As many of us are grappling with the transition to working from home due to the coronavirus outbreak, video conferencing platforms suddenly experiencing a surge in user numbers are, on the whole, meeting the security challenges associated with uptake.
The COVID-19 pandemic, which at the time of writing has reached close to three million cases worldwide, has resulted in the imposition of social distancing measures including the closure of business premises.
Without warning, both SMBs and large enterprise companies alike have had to find remote solutions for maintaining communication between employees and keeping operations going — albeit, in many cases, at a limited rate.
However, now these tools have unexpectedly become important factors in our daily lives, this has shone the spotlight on the vendors behind these platforms and their security postures.
However, on the whole, a new report suggests that vendors are working on improving the situation and the majority of popular teleconferencing solutions now meet at least minimum security standards.
On Tuesday, Mozilla released a study, *Privacy Not Included, exploring the security posture of these solutions. In total, 15 products were tested, 12 of which have met basic cybersecurity criteria.
The research is based on Mozilla’s Minimum Security Standards: a level of encryption must be in place, security updates must be issuable, when users sign up they must have to create a strong password, privacy policies must be clear and without jargon, and there must be a way for cybersecurity researchers to be able to report software vulnerabilities — such as through a direct line or bug bounty program.
This does not mean an app is fully secure or keeps privacy at the heart of operations, but it does indicate that at least basic security measures to protect user privacy are being met.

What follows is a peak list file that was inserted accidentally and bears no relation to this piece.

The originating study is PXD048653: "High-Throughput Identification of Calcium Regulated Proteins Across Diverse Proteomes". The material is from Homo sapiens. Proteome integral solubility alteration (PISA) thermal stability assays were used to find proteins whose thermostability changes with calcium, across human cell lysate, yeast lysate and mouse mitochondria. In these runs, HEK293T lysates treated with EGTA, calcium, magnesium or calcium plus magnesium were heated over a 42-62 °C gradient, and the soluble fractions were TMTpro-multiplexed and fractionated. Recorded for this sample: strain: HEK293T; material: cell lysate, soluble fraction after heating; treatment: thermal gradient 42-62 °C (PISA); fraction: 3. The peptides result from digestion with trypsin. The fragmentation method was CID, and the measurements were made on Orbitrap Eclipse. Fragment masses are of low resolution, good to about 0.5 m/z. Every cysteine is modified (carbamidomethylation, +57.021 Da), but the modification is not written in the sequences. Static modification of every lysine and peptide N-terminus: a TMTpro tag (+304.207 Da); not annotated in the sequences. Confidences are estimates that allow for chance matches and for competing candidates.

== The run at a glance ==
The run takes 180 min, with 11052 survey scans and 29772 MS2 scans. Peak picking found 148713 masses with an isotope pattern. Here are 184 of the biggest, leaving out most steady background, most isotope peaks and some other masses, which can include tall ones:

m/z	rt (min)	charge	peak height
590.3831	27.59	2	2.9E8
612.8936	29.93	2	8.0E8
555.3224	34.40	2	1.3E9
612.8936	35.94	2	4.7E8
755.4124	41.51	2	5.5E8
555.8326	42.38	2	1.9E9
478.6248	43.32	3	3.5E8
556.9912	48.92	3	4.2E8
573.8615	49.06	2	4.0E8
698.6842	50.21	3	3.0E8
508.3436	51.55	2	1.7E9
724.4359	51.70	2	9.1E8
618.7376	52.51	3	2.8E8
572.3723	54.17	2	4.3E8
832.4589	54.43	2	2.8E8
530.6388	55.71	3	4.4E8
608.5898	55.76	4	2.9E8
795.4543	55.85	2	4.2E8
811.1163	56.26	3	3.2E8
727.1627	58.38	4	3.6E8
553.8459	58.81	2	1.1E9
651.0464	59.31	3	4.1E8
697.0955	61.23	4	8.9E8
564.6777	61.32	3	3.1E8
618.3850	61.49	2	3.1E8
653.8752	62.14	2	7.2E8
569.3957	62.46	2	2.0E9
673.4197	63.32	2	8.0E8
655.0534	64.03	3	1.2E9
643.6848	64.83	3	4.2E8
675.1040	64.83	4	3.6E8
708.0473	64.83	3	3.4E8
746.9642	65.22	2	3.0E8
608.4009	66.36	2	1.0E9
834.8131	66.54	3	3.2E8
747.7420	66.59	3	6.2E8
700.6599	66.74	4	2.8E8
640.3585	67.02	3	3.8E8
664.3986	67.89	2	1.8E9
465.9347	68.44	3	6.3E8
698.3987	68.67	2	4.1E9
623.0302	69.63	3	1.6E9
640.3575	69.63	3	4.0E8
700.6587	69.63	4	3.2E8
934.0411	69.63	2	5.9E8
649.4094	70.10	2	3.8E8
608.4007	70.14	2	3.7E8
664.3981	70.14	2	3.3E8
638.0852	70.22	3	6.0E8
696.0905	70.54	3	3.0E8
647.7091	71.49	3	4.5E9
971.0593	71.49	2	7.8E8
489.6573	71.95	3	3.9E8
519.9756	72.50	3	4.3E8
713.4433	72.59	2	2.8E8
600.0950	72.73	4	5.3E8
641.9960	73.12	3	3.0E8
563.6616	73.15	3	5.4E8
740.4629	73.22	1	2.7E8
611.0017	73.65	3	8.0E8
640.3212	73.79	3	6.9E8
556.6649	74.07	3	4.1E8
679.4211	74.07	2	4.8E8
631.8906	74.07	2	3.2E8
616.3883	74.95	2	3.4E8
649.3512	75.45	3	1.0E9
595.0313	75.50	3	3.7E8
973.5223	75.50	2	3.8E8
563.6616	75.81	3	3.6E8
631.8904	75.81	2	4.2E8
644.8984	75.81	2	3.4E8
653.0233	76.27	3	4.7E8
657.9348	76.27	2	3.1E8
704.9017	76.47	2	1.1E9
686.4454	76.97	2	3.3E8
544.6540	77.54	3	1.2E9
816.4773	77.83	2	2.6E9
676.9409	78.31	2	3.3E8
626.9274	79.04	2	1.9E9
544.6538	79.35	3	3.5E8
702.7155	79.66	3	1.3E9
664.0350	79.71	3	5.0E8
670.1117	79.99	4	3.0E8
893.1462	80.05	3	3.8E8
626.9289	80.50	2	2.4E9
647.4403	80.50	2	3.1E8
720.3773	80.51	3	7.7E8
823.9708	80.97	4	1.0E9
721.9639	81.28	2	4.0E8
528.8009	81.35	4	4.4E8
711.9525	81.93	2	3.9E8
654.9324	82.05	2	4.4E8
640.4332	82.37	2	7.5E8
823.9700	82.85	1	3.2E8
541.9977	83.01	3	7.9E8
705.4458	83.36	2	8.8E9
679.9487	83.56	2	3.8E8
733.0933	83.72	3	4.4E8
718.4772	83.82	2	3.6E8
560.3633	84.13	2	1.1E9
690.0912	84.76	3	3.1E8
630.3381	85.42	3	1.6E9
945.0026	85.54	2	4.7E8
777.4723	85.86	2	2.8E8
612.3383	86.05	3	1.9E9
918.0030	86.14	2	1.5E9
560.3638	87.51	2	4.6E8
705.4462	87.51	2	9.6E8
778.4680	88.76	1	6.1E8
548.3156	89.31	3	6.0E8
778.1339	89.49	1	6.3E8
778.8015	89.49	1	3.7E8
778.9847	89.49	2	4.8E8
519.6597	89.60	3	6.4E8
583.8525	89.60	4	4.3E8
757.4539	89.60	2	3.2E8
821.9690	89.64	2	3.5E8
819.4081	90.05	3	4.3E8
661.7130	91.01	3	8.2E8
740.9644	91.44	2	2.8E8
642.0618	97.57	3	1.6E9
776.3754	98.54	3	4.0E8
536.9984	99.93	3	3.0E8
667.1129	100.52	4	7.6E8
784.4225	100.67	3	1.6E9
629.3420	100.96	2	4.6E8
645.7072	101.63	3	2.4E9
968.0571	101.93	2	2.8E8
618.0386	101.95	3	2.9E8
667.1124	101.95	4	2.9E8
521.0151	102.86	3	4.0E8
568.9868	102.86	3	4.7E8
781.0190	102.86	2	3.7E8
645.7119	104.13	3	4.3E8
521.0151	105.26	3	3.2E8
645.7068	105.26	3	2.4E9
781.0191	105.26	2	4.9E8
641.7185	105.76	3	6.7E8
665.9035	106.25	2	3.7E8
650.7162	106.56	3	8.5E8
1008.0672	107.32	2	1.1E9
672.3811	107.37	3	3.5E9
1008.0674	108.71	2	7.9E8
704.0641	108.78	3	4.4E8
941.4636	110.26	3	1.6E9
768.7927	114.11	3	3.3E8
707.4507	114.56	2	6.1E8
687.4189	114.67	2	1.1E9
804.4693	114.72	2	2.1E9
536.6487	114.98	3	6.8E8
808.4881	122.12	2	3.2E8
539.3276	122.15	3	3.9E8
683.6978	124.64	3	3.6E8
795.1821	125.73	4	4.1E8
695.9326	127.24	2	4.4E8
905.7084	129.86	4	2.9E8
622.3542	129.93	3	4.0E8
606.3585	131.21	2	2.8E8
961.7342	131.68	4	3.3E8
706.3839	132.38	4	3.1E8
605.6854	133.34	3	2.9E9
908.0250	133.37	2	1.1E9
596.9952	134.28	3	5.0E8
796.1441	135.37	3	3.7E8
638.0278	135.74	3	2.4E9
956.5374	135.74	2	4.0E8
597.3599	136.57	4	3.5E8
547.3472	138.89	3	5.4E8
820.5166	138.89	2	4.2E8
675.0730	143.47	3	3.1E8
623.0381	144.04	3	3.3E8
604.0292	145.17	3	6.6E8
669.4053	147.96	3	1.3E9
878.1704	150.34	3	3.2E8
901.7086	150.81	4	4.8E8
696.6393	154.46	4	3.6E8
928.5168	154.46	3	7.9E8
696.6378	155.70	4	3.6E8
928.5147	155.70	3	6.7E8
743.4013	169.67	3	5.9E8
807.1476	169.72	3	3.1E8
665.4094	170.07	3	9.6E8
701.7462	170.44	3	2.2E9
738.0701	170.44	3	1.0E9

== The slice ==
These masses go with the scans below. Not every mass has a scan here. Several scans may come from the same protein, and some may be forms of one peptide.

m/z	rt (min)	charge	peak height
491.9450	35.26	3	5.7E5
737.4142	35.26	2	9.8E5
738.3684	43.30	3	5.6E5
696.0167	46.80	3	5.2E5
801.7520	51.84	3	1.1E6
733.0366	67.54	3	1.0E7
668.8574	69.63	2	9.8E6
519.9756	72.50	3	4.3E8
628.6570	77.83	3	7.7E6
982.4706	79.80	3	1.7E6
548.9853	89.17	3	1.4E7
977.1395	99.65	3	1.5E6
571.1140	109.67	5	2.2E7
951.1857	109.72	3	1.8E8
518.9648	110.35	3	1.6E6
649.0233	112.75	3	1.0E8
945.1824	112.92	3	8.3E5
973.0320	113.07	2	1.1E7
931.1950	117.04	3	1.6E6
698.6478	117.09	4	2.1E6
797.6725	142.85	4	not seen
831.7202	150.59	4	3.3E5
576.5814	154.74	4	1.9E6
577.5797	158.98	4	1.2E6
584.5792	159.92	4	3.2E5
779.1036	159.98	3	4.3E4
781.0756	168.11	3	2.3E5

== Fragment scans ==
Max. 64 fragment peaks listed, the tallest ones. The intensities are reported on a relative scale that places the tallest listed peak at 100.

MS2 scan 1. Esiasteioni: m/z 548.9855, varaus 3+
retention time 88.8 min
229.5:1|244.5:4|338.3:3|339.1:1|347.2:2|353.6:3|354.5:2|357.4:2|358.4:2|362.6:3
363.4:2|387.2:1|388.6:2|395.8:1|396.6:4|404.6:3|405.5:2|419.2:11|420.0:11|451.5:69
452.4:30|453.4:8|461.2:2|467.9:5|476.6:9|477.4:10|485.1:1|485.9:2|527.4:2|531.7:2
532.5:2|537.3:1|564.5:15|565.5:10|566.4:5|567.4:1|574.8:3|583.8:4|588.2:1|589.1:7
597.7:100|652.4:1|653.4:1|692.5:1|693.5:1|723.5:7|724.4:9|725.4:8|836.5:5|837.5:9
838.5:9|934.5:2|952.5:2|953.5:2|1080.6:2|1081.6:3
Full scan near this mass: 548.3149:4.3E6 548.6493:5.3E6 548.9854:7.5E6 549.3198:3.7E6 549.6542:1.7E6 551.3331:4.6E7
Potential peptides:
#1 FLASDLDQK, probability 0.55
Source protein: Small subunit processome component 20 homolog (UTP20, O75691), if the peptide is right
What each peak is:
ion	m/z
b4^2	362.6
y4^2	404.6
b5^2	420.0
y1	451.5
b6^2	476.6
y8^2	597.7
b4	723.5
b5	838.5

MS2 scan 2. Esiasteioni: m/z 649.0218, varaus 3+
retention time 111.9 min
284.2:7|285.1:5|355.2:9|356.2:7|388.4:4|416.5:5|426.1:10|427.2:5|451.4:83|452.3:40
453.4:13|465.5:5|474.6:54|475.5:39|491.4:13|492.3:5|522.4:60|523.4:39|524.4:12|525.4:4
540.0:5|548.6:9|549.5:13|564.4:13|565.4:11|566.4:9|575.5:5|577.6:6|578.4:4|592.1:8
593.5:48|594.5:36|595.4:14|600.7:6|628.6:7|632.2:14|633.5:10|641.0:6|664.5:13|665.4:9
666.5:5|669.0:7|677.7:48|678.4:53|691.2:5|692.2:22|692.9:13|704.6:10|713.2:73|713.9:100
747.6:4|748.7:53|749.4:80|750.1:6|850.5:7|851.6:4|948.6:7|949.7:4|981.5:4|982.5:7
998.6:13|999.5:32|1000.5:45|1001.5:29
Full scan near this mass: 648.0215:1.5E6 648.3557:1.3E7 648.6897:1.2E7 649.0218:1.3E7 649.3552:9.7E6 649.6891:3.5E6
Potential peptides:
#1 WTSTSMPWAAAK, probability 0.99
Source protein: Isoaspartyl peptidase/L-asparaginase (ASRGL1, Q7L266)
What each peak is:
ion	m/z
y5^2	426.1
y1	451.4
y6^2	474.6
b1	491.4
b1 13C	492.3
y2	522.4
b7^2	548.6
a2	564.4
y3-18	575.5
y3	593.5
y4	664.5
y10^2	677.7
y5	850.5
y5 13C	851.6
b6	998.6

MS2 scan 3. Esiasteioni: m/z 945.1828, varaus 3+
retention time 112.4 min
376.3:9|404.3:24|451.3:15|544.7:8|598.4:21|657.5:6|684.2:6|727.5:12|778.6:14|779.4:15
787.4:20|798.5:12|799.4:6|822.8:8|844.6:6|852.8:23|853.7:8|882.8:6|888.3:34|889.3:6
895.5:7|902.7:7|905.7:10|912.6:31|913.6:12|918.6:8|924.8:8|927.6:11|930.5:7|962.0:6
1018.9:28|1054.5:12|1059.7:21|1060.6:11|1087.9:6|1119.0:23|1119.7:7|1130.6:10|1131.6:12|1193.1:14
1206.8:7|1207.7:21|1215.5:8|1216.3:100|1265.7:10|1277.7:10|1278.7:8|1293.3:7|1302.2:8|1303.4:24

In total, 12 out of 15 platforms have now met Mozilla’s standards — Zoom, Google Hangouts, Apple Facetime, Skype, Facebook Messenger, WhatsApp, Jitsi Meet, Signal, Microsoft Teams, BlueJeans, GoTo Meeting, and Cisco WebEx.
However, Houseparty, Discord, and Doxy.me — a telemedicine app — have failed in the basics.
According to Mozilla, Houseparty, owned by Epic Games, did not meet the strong password requirement to pass the test. A minimum of five characters is required, but “12345” was still considered acceptable.
Discord, too, failed in the same area. Passwords must have at least six characters, but using “111111” is considered perfectly fine. In addition, this platform will collect user contact information if it is connected to a user’s social media, the report suggests.
Doxy.me, however, may be the most serious breach considering the app is aimed at patients and clinicians. The app claims that HIPAA, GDPR, PHIPA/PIPEDA, & HITECH security standards are met, of which Mozilla says may be the case depending on the version in use by clinicians, but password requirements fall extremely short.
Only healthcare providers need to use a password, but this can be as weak as “123.” There is no option for implementing two-factor authentication (2FA).
Doxy.me can only be accessed through a web browser, and therefore, the security of the platform relies on users making sure their browser is up-to-date. Mozilla was unable to ascertain whether or not a vulnerability disclosure platform is in place.
“With a record number of people using video call apps to conduct business, teach classes, and catch up with friends, it’s more important than ever that this technology be trustworthy,” commented Ashley Boyd, Mozilla’s Vice President of Advocacy. “The good news is that the boom in usage has put pressure on these companies to improve their privacy and security for all users, which should be a wake-up call for the rest of the tech industry.”
ZDNet has reached out to Epic Games, Discord, and Doxy.me and will update when we hear back.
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